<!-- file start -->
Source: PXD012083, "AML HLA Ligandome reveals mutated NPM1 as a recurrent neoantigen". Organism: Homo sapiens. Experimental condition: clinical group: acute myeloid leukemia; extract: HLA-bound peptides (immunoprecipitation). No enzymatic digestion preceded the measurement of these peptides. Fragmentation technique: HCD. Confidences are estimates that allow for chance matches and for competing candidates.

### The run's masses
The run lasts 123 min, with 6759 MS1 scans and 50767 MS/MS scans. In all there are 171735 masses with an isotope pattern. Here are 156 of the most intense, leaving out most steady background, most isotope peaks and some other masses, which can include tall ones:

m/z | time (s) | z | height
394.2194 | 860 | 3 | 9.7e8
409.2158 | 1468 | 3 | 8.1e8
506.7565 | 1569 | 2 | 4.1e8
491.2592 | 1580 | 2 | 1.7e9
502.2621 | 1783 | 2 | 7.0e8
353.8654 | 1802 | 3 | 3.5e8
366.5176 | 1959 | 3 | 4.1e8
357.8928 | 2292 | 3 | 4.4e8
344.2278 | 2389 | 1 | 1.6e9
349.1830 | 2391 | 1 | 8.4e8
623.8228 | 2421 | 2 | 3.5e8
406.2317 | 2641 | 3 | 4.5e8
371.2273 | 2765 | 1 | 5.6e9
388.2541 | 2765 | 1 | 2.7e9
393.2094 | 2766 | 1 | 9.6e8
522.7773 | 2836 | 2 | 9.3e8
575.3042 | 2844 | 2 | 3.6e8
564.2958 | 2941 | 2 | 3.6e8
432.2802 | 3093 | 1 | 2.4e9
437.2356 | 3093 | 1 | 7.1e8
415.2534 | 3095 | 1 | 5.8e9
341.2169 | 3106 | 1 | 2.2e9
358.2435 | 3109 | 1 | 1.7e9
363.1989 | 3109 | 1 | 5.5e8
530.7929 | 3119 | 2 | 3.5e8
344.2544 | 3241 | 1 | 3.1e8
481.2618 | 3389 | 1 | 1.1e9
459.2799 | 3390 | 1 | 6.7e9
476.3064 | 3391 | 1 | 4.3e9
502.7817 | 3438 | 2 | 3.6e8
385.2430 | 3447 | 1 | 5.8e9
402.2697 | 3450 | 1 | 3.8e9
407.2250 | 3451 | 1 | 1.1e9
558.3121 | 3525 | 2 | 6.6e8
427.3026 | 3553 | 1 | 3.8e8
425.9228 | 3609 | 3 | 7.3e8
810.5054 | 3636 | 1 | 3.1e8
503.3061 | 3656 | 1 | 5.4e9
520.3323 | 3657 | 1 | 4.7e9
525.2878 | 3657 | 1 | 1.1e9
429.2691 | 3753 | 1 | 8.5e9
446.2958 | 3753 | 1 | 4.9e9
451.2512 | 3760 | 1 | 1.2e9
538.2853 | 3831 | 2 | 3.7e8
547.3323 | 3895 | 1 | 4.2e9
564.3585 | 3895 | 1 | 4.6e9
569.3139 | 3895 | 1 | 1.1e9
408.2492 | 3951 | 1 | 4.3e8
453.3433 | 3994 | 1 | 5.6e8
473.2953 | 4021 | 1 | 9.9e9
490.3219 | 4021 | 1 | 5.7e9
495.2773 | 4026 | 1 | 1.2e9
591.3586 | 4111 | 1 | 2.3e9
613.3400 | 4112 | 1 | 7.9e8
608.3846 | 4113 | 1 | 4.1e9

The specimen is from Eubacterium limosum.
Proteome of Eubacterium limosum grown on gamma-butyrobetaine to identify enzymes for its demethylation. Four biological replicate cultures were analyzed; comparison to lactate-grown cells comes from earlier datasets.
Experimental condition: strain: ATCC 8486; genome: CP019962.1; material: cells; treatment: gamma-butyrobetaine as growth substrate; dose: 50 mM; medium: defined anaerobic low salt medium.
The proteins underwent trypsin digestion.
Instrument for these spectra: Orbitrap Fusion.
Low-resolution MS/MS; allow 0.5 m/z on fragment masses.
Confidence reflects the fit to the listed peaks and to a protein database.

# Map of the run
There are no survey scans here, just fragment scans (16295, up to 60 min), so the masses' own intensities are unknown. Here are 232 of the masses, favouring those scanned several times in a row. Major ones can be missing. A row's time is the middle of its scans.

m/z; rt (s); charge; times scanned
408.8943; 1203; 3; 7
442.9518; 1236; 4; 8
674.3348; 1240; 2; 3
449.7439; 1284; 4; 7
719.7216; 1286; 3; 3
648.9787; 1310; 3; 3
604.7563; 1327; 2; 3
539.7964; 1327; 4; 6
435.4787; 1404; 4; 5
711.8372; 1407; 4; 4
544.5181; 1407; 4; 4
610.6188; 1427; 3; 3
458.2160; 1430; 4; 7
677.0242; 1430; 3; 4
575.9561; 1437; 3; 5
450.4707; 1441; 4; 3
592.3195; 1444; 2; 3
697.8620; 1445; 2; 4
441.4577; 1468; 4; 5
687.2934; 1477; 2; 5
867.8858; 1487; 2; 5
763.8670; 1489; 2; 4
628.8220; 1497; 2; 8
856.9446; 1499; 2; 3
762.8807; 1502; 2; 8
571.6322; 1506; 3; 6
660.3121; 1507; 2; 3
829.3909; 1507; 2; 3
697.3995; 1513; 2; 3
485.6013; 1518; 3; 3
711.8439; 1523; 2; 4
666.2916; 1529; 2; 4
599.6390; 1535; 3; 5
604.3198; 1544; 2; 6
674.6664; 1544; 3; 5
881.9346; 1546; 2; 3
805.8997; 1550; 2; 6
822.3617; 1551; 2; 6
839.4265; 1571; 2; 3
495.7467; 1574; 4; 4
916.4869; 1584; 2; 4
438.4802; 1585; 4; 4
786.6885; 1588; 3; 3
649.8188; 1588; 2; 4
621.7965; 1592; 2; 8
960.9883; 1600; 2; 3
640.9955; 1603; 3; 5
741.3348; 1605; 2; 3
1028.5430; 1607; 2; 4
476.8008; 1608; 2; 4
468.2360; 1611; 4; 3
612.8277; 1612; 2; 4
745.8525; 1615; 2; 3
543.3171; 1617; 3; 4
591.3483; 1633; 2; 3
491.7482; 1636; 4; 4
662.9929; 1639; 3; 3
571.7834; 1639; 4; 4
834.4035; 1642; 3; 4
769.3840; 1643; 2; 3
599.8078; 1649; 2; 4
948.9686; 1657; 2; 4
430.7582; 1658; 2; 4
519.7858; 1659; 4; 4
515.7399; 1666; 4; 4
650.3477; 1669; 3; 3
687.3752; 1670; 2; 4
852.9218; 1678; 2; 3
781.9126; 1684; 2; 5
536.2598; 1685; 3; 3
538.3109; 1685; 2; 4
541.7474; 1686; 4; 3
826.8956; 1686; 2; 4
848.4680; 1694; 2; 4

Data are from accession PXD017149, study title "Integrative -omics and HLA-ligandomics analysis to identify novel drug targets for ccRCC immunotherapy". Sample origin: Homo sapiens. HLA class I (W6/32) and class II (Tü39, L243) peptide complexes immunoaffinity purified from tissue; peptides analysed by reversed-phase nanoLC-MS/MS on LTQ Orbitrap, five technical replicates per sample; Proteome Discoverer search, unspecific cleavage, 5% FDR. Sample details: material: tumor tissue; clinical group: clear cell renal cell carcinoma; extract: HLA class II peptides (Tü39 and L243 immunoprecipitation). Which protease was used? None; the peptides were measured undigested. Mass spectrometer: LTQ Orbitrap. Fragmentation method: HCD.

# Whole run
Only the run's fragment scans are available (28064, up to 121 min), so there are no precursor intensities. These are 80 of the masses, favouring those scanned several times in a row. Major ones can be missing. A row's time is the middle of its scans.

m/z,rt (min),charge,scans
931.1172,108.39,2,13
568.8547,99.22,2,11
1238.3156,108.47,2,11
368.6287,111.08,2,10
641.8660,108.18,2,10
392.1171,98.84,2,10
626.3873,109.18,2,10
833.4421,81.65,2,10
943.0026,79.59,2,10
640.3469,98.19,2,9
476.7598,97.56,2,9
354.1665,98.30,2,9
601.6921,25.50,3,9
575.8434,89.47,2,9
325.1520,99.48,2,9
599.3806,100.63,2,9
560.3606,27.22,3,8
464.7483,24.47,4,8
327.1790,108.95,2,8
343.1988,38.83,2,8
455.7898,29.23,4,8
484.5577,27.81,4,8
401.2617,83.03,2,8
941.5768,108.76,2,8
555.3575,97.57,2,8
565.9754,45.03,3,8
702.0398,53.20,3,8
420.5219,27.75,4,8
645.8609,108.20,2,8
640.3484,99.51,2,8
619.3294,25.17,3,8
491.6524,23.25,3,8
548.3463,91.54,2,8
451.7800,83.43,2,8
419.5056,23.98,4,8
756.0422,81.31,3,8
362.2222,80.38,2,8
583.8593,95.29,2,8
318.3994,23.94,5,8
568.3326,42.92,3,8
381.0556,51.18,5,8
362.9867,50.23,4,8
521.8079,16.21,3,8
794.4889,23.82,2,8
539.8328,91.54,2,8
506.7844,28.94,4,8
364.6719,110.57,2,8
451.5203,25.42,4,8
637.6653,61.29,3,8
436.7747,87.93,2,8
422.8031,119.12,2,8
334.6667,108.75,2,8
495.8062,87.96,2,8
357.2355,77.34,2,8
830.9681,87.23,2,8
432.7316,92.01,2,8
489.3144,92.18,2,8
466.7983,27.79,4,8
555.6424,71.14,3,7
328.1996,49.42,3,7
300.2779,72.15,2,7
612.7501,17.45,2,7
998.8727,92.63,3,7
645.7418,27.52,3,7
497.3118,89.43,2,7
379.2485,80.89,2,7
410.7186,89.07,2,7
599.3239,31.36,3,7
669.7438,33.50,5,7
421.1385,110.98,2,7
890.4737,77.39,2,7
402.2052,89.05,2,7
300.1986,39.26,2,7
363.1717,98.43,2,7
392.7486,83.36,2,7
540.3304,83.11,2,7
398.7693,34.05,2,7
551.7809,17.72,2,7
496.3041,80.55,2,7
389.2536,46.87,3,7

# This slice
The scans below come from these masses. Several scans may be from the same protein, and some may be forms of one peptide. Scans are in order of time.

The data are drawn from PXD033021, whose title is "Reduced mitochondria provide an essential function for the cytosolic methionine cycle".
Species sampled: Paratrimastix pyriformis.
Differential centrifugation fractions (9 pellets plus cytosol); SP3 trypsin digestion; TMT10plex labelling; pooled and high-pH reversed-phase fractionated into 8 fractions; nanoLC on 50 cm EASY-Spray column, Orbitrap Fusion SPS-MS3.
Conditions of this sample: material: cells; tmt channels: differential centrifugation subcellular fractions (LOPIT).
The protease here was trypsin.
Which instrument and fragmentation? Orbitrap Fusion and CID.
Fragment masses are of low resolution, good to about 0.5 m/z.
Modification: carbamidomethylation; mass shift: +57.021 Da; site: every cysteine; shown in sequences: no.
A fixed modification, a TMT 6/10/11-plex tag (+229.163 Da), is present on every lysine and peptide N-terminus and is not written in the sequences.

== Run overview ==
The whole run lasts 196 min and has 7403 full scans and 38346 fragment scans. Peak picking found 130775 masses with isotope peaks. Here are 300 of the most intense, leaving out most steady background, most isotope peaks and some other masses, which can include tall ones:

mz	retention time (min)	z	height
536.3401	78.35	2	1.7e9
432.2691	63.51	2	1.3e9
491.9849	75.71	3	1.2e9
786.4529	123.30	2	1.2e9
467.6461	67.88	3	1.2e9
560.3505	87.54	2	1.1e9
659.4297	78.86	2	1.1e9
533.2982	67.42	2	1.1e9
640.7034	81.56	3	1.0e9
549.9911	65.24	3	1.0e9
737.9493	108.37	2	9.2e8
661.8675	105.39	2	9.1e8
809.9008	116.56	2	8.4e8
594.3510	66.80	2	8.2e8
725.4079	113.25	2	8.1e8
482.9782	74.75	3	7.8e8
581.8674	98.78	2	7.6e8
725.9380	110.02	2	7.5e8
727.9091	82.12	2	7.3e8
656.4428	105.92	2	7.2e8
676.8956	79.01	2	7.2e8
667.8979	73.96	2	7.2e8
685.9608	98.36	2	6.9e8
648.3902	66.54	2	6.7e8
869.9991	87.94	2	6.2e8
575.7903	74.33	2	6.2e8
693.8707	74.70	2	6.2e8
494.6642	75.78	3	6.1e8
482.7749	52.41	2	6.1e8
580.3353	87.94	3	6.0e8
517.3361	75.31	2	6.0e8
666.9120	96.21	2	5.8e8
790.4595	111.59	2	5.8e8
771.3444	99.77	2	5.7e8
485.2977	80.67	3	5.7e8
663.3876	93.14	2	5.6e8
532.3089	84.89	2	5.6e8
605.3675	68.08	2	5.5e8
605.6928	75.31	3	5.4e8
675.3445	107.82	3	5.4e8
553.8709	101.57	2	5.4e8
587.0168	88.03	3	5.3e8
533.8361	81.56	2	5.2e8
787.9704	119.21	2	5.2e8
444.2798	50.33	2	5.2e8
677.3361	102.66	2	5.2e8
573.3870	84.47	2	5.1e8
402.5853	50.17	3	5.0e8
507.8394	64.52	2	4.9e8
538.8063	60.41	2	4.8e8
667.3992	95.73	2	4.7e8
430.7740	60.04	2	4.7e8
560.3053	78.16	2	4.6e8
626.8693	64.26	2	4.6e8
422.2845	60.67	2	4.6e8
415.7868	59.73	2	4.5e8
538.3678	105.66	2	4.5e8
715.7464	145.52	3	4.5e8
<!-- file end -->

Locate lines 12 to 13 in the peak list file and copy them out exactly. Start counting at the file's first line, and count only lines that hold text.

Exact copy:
357.8928 | 2292 | 3 | 4.4e8
344.2278 | 2389 | 1 | 1.6e9